Furla has more than 1,600 points of sale worldwide, with approximately 1,200 of those being in multi-brand retailers and department stores. Furla also operates a network of nearly 450 stores worldwide in 100 countries, with about half of them being directly owned and the rest being franchised, as is the case in Canada. In the United States, Furla operates stores and outlet stores in major markets in California, Nevada, Texas, Florida, New York and Massachusetts. In Canada, the brand can be found in a handful of prestigious retailers including a shop-in-shop at the Peace Arch Duty Free store on Highway 99 in Surrey, south of Vancouver. When Bonnie Brooks was brought in to revive the Hudson’s Bay Company in 2009, a selection of Furla bags were carried in the Toronto and Vancouver Hudson’s Bay flagship stores for several seasons. 

More Canadian Furla locations are expected. According to Aurora Realty Consultants’ website, Furla seeks standalone retail spaces spanning between 1,000 square feet and 1,500 square feet on major high streets as well as in enclosed malls. While it hasn’t been revealed which cities are in line for new Furla stores, the Toronto and Vancouver markets continue to see the most action from higher-end brands looking to open locations, and Furla’s quality and value proposition might also make it successful in Montreal and possibly in the Calgary and Edmonton markets if the brand gains traction.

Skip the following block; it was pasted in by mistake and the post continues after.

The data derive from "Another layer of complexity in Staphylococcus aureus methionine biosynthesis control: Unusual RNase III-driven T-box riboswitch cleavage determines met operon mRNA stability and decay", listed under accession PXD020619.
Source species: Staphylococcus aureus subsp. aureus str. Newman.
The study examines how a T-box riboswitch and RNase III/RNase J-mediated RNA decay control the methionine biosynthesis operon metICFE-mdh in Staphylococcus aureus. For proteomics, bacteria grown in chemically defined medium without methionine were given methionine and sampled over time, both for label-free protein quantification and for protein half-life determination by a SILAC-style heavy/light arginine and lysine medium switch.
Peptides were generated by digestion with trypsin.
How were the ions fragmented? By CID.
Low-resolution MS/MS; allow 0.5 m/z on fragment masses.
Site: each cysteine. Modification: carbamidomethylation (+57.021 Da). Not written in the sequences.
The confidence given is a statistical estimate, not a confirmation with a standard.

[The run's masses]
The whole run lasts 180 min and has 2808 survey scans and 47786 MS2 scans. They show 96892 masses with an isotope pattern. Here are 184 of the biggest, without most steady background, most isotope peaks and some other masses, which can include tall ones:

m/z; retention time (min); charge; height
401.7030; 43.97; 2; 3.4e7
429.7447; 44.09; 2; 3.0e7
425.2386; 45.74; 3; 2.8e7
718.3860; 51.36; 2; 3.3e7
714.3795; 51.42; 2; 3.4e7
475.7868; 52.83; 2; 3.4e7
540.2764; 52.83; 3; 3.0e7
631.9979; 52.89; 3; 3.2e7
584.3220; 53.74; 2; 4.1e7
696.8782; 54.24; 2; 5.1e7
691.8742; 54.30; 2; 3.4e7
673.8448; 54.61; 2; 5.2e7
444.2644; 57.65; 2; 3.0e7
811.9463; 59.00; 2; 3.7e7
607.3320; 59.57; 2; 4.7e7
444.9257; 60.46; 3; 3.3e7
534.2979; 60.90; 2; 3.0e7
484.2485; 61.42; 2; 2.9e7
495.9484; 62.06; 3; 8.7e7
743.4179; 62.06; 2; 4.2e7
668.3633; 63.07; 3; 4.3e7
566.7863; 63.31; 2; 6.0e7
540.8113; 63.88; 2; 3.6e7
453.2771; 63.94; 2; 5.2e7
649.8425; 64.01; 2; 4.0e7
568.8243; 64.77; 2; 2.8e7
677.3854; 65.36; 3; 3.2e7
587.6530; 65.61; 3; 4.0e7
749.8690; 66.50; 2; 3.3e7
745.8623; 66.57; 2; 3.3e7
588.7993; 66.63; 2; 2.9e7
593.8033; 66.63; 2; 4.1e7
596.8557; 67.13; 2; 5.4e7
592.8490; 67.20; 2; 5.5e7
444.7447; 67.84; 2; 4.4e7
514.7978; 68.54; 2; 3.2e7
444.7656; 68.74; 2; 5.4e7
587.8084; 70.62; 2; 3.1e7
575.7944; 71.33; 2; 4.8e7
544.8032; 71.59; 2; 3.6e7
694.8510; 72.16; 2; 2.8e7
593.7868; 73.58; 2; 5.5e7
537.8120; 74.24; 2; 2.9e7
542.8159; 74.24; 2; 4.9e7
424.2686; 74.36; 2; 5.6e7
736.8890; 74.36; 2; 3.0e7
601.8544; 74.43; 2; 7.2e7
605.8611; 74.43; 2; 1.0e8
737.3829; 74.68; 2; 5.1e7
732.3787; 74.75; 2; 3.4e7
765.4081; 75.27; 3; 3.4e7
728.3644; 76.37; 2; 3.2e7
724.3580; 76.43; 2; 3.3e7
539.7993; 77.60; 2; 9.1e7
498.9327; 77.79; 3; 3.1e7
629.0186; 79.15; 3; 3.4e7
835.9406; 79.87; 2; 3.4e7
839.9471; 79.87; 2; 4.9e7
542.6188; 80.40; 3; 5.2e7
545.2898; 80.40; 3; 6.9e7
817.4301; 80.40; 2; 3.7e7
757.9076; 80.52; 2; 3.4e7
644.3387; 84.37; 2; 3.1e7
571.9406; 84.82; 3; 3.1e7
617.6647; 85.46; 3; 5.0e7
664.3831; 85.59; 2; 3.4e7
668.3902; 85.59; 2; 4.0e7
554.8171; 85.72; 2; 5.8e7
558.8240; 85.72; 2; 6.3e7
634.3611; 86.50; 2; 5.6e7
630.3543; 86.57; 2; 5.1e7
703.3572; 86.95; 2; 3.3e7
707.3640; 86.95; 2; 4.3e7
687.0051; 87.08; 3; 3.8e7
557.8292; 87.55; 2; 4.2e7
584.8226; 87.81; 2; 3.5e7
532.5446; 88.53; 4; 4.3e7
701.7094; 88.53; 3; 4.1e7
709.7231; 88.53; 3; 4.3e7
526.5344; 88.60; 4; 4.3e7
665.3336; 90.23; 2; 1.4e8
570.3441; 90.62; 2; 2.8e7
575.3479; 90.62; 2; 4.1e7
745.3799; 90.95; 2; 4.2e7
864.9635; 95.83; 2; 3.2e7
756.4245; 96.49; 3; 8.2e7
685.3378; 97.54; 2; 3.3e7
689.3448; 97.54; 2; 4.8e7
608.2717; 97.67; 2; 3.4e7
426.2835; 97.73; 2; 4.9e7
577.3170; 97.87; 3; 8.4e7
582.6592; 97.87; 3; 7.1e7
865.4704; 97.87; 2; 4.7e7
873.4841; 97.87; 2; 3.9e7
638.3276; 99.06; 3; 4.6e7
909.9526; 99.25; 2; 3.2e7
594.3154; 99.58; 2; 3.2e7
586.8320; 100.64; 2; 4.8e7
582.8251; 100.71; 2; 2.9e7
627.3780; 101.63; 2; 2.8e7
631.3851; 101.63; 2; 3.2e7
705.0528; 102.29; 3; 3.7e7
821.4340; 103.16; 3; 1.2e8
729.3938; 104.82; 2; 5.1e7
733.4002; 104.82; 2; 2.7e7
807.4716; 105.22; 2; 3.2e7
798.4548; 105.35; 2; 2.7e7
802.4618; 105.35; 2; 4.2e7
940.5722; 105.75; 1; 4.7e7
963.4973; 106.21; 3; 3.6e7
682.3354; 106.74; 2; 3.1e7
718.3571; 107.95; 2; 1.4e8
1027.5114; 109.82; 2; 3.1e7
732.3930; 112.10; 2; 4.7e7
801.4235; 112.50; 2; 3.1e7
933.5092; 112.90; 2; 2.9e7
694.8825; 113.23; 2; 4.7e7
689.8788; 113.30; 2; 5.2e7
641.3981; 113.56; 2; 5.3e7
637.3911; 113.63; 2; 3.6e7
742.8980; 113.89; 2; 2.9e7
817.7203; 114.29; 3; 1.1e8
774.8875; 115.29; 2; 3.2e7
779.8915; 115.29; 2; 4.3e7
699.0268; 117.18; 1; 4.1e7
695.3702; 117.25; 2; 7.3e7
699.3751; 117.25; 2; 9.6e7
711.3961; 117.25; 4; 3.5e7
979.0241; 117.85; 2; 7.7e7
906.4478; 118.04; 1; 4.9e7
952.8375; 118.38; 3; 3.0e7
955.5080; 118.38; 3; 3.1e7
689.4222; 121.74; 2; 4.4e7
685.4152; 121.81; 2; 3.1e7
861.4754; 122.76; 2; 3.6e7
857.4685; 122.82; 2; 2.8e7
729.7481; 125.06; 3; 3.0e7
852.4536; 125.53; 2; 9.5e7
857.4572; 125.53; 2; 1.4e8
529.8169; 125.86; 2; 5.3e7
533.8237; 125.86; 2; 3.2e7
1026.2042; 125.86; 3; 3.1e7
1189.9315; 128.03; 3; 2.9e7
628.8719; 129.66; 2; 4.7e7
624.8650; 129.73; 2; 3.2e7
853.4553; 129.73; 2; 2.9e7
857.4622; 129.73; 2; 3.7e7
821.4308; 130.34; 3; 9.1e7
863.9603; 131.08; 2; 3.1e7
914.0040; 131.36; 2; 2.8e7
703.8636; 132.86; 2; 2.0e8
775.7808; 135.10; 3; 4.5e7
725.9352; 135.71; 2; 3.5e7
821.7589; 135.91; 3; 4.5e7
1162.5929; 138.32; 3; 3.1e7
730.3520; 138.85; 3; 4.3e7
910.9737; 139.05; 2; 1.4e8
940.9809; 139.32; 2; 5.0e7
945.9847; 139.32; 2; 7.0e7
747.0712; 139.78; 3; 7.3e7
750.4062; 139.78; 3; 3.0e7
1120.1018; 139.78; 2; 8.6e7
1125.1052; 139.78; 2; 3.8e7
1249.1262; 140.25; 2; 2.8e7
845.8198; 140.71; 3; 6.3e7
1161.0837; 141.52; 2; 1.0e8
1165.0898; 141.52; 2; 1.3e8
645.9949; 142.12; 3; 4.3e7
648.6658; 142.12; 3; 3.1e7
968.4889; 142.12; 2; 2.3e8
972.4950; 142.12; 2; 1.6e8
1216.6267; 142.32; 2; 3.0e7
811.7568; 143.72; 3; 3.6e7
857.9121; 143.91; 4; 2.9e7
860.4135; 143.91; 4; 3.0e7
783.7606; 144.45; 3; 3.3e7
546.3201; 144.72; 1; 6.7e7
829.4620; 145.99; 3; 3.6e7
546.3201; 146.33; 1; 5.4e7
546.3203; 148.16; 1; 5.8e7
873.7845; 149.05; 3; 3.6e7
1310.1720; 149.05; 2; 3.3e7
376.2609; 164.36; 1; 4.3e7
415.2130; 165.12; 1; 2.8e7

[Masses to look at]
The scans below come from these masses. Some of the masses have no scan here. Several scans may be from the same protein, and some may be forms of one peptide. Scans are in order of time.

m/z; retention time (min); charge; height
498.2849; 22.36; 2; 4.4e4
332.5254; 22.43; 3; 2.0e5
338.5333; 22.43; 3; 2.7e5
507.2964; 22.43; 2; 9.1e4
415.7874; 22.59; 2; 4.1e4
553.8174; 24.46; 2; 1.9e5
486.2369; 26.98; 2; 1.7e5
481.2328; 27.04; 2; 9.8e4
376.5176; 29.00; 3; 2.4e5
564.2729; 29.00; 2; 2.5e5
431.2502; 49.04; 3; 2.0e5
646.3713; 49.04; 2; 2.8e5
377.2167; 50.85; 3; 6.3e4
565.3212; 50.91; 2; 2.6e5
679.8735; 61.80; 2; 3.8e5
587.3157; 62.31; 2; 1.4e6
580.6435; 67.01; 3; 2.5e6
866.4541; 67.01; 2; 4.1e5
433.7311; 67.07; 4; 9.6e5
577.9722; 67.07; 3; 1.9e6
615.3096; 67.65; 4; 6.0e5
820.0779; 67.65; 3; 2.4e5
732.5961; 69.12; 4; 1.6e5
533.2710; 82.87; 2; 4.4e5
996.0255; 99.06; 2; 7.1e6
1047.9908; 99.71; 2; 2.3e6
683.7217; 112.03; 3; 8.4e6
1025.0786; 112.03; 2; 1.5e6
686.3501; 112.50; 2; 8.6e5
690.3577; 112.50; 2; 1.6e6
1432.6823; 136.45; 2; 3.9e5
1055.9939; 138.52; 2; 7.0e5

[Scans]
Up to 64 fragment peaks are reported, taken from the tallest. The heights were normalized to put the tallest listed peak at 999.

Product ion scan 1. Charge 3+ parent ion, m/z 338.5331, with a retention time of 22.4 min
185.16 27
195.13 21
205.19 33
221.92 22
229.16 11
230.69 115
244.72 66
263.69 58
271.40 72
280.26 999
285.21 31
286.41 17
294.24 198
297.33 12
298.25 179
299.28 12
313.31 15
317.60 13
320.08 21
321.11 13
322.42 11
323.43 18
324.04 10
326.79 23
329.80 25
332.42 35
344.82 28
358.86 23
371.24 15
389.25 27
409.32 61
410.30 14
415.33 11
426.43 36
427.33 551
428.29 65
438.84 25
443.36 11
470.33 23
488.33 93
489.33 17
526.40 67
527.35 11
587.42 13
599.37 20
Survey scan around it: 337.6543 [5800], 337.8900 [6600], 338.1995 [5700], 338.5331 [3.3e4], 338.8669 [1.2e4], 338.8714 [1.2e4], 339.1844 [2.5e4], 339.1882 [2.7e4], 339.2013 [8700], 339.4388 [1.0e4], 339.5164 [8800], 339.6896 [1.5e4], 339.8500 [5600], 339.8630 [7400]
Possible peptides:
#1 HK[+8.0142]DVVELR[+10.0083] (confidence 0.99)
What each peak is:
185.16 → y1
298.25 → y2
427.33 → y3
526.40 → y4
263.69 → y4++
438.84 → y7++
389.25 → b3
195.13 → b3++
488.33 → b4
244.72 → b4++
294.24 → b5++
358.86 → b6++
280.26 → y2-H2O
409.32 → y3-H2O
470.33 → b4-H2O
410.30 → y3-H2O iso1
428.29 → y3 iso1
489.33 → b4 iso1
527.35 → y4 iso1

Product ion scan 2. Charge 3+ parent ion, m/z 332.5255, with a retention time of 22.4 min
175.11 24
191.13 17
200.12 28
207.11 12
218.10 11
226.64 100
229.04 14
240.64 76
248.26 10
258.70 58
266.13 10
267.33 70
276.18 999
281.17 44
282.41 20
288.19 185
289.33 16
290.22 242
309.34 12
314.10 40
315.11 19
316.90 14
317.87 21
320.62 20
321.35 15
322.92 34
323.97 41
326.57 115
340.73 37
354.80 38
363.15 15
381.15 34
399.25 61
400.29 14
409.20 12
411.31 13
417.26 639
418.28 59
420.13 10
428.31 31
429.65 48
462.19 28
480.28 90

Technically this isn’t the first time that Furla has had standalone stores in Canada, though this expansion is said to be an entirely new one under the Halcyon joint venture partnership. Readers may recall past Furla storefronts at 41 Avenue Road (south of the former ‘Hazelton Lanes’) in Toronto as well as at 1008 West Georgia Street (corner of Burrard Street) in Vancouver. Both locations closed well over a decade ago — the Avenue Road building will eventually be demolished for a luxury residential condominium building, and the former Vancouver location will become part of a two-level, 6,000 square foot Hermes flagship store that is expected to open in September.